Among the players Hatchell has coached during her career are Charlotte Smith, a national player of the year whose last-second shot won the 1994 national championship and who now coaches Elon University; Marion Jones, the point guard on the 1994 team; forward Tracy Reid, a two-time ACC Player of the Year and the 1998 WNBA Rookie of the Year; and Ivory Latta, the 2006 national player of the year and a two-time WNBA All-Star with Washington. Other former Tar Heels with WNBA experience are Nikki Teasley, who hit the winning shot as the Los Angeles Sparks won the 2002 league championship and was named MVP of the 2003 WNBA All-Star Game; Coretta Brown, who played for the Chicago Sky; La'Tangela Atkinson, a first-round draft pick in 2006; Camille Little, another first-round pick who won a WNBA title with Seattle; Erlana Larkins, a consensus All-America in 2008 who won a WNBA title with Indiana; LaToya Pringle, UNC's career leader in blocks; Jessica Breland, who bravely returned from a battle with Hodgkin's lymphoma to lead the 2010-11 Tar Heels to the NCAA Sweet Sixteen; and Tierra Ruffin-Pratt, who went from undrafted free agent to a starter for the WNBA's Washington Mystic in 2013.
In preparation for a career in coaching, Hatchell earned a B.S. degree in physical education and health from Carson-Newman in 1974. While at Carson-Newman, in addition to playing basketball and volleyball, Hatchell coached the Talbott School girls' basketball team to a winning season and a trip to the playoffs. She then spent a year coaching the junior varsity women's team and earning a master's degree at the University of Tennessee.
Prior to taking over the Tar Heel program, Hatchell guided Francis Marion to a 272-80 mark over 11 seasons. She coached the 1986 Lady Patriots to a remarkable 36-2 record and a National Association of Intercollegiate Athletics national championship. Her 1982 team was her first national championship squad, as Francis Marion captured the AIAW small college division crown.
In 1984, the Lady Patriots posted a 28-5 record, advancing to the quarterfinals of the NAIA national tournament, and received the Fellowship of Christian Athletes National Team Sportsmanship Award. Under Hatchell's direction, Francis Marion routinely led the nation in scoring and the Lady Patriots were never ranked lower than 18th during her 11 seasons. In 1993, Hatchell was inducted into the Francis Marion University Athletic Hall of Fame.
Hatchell's collegiate success is only a part of her impressive head coaching resume. In August 1995, she led the U.S. to a silver medal at the World University Games in Fukuoka, Japan. Former Tar Heels Sylvia Crawley and Charlotte Smith were key members of the team, and Marion Jones was named to the team but broke a bone in her foot and could not compete.
During the summer of 1994, Hatchell directed the United States team to the gold medal in the R. William Jones Cup. The team's 8-0 record included a 76-67 win over Canada and a 90-89 overtime victory against Korea in the championship game. Hatchell also has extensive international experience as an assistant coach of U.S. women's teams. She was an assistant coach for the U.S. team that claimed the gold medal at the 1988 Olympic Games and served in the same capacity for the 1986 U.S. national women's squad that won gold medals at both the Goodwill Games and World Championships. In fact, she was at training camp with that national team at Eastern Michigan University when she received the call from Swofford informing her that she would be Carolina's next coach.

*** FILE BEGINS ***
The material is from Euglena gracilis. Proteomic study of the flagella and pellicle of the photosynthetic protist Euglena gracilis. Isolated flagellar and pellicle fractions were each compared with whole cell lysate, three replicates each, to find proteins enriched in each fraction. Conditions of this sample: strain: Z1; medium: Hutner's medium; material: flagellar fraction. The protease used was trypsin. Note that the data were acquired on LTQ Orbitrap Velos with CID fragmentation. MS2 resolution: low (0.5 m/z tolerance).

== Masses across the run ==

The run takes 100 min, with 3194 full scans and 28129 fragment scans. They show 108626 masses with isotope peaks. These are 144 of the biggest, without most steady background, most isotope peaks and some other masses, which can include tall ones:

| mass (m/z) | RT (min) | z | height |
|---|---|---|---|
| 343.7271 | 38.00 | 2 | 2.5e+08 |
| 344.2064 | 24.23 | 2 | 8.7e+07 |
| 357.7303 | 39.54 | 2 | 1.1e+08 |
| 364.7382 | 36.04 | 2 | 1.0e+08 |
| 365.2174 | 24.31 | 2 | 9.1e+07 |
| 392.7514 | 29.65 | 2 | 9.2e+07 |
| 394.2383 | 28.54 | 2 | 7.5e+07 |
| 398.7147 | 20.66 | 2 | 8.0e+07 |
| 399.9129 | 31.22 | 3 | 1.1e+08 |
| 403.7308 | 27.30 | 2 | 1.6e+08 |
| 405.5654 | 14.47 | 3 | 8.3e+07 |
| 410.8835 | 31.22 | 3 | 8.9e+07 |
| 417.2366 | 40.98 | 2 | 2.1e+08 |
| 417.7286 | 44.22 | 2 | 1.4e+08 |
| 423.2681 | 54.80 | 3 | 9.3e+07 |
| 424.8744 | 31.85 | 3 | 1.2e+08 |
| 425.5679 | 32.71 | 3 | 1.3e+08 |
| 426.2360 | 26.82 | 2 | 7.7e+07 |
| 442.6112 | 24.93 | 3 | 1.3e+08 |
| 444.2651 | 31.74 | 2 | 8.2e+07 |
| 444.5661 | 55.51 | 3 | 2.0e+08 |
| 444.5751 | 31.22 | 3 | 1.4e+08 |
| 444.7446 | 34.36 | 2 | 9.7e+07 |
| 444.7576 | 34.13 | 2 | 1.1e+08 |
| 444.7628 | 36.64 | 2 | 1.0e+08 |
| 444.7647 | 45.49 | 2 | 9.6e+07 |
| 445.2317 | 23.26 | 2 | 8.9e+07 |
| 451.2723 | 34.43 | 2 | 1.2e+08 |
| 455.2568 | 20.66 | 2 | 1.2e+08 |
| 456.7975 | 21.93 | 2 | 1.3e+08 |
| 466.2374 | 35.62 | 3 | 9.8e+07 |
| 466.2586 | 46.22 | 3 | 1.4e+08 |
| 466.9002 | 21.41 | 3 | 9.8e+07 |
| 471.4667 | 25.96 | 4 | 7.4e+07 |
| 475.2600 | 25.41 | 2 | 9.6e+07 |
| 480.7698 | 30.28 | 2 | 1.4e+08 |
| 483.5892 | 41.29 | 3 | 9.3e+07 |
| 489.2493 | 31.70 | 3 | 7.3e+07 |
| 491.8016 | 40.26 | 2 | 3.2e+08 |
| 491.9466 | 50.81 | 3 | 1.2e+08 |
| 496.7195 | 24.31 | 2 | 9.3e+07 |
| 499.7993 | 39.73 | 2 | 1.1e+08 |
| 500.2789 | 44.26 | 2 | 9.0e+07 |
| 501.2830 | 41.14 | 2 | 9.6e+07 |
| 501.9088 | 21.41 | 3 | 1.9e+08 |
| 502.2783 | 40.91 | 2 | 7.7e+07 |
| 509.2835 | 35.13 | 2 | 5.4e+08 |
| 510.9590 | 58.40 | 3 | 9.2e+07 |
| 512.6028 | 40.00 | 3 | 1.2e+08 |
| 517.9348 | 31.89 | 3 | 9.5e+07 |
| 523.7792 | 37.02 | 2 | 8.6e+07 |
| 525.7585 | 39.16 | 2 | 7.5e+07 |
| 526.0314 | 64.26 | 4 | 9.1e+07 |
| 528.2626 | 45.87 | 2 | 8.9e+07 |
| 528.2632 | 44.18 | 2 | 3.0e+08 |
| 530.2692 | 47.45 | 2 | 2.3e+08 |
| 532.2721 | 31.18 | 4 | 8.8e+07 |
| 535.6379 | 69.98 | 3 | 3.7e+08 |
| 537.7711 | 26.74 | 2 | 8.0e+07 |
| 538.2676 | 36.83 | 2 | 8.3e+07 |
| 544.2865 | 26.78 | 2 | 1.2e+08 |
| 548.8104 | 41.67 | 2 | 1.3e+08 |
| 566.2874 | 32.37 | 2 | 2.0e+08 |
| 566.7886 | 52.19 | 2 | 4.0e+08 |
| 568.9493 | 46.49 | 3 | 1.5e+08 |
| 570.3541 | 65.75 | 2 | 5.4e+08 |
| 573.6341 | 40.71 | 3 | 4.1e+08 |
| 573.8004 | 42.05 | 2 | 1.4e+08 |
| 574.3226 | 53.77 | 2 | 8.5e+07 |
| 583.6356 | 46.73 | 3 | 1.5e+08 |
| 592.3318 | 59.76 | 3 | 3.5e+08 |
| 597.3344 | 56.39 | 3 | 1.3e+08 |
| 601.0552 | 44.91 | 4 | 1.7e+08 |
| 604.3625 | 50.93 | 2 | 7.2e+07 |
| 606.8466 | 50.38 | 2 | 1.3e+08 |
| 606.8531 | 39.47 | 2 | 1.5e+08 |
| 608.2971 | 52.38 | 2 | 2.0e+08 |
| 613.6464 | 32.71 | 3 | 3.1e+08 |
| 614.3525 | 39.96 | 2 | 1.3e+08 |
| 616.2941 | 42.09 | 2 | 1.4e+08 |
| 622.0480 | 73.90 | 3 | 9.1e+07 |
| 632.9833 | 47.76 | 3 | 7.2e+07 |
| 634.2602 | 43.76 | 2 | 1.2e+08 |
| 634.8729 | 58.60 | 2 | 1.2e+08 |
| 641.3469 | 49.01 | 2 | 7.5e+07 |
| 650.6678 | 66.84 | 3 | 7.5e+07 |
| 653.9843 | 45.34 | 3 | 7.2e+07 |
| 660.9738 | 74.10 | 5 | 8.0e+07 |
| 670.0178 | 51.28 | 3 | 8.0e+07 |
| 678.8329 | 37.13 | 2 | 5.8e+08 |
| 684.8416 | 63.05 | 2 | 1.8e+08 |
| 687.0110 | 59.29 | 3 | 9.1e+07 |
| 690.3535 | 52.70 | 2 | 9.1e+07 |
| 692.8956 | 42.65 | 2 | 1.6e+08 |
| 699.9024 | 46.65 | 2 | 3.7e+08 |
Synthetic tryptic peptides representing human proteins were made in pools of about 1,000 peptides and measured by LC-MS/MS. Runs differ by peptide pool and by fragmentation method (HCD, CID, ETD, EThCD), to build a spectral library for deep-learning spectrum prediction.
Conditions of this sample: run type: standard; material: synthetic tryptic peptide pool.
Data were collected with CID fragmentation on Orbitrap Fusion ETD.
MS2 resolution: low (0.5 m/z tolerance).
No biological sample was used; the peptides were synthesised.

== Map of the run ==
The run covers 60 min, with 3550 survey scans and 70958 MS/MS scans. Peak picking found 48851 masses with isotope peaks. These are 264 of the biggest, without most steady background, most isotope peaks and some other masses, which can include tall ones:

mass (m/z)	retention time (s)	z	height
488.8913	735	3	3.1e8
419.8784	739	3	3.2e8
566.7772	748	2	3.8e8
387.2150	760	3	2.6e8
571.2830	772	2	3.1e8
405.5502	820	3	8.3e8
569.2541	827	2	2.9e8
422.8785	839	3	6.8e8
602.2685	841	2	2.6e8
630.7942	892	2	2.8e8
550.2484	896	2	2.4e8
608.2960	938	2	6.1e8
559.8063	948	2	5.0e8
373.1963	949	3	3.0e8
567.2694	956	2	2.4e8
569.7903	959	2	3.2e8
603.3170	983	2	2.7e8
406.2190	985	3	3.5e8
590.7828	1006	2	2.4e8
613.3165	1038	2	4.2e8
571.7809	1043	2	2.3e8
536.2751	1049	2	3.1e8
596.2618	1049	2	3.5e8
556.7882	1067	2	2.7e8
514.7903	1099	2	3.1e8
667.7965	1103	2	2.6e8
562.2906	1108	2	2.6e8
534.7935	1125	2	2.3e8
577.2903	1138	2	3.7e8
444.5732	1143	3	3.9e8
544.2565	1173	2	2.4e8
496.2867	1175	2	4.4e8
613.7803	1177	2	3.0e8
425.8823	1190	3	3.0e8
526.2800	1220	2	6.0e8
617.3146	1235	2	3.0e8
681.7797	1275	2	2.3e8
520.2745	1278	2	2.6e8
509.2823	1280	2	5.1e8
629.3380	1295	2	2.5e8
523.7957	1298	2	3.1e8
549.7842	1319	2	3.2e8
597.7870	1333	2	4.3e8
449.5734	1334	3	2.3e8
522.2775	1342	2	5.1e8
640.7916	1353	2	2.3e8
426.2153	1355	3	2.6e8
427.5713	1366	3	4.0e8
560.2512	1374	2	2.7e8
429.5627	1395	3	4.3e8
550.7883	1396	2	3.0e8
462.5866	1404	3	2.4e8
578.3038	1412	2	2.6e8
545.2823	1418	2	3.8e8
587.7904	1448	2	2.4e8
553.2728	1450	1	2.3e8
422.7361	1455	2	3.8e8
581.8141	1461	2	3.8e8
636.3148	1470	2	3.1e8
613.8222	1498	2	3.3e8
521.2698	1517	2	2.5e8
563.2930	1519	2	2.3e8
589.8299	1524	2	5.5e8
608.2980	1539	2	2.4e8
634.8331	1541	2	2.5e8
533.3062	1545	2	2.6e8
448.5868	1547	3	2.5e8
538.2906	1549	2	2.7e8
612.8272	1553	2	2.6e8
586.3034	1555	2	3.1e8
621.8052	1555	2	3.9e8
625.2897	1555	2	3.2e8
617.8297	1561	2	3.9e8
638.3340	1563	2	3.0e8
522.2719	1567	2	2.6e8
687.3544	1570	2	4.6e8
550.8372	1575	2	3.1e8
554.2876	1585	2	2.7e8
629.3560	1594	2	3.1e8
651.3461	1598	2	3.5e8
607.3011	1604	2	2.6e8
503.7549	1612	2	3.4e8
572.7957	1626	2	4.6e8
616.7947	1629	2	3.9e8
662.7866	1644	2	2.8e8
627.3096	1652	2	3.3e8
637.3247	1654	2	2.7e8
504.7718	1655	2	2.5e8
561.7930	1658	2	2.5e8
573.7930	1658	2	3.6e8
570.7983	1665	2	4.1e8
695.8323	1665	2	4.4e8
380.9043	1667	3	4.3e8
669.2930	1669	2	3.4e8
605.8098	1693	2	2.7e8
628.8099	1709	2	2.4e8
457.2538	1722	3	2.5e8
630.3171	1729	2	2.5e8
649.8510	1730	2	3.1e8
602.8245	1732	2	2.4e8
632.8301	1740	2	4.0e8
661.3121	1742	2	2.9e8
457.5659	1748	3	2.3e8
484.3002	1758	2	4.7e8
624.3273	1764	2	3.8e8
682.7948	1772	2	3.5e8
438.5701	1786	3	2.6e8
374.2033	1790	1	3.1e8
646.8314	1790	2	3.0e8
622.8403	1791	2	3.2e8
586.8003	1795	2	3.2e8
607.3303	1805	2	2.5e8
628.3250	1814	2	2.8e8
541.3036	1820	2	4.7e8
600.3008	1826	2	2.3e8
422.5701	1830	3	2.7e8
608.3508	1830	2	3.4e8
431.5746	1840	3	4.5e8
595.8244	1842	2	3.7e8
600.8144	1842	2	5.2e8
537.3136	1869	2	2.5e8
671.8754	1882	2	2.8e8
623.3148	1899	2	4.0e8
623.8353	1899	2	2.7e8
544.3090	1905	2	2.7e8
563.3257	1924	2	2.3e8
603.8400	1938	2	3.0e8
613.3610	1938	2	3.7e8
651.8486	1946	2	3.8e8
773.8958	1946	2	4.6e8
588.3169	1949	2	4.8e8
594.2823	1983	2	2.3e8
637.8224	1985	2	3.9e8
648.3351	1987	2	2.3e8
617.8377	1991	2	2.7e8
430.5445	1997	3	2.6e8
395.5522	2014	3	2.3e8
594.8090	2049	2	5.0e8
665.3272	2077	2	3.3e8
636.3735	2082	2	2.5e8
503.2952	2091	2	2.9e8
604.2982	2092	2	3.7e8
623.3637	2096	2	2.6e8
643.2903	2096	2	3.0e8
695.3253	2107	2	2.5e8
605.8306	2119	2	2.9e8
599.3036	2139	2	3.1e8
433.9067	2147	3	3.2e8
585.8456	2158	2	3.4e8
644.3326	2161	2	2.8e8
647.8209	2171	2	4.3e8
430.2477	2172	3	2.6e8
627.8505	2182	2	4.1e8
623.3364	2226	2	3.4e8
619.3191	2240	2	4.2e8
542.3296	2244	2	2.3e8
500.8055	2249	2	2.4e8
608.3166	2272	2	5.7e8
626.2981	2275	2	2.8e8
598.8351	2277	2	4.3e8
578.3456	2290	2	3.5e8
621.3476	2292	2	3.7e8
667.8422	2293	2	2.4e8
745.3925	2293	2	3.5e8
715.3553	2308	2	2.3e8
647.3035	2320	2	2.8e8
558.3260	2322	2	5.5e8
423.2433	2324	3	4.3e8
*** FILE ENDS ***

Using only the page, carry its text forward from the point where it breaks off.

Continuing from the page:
Hatchell's stints in international competition also include serving as an assistant coach for the U.S. World University Games team that won the gold medal in 1983 and the team that won a silver medal in 1985. She was a court coach at the U.S. Olympic basketball tryouts in both 1984 and 1992 and also worked on the Olympic Games basketball events staff in Los Angeles in 1984. In her initial task for the Amateur Basketball Association of the United States of America, she coached the South team to the gold medal at the 1982 National Sports Festival. In 1979, Hatchell joined legendary Maryland coach Chris Weller to coach the East All-Stars at the Hanes All-American Classic. The West team was led by Jody Conradt of Texas and Sonja Hogg of Louisiana Tech.
In addition to her national coach of the year honors, Hatchell's long list of coaching awards includes the 1986 Converse NAIA Regional Coach of the Year and the 1986 AMF Voit Championship Coach Award. In 1995, she was named College Basketball Coach of the Year by Athletes International Ministries.
Actively involved in shaping the sport of women's basketball, Hatchell served as president of the Women's Basketball Coaches Association during the 1996-97 season.
Hatchell graduated cum laude from Carson-Newman College, where she played basketball and volleyball. In March 1994, she was honored as the Carson-Newman Distinguished Alumnus of the Year and in 1999 she was inducted into the school's Athletic Hall of Fame. In the summer of 2009, Hatchell had the honor of being inducted into both the North Carolina and South Carolina Sports Halls of Fame.
Hatchell's husband, Sammy, is also a basketball coach. Formerly the all-time winningest coach at Meredith College in Raleigh, Sammy is currently the associate head coach of the Shaw University women's team that won the 2012 Division II national title. Fittingly, the couple met at a summer league basketball game and attended a basketball clinic on their first date. They married two years later, in 1979. Sammy helps run the North Carolina basketball camps each summer.
The Hatchells have a son, Van, a former all-state and Carolina men's basketball player who is a graduate of UNC.
“Van has grown up around our players and staff and Sammy has known them all as long as I have,” Hatchell says. “So instead of having a family of three, Van and Sammy and I have a family of 20.”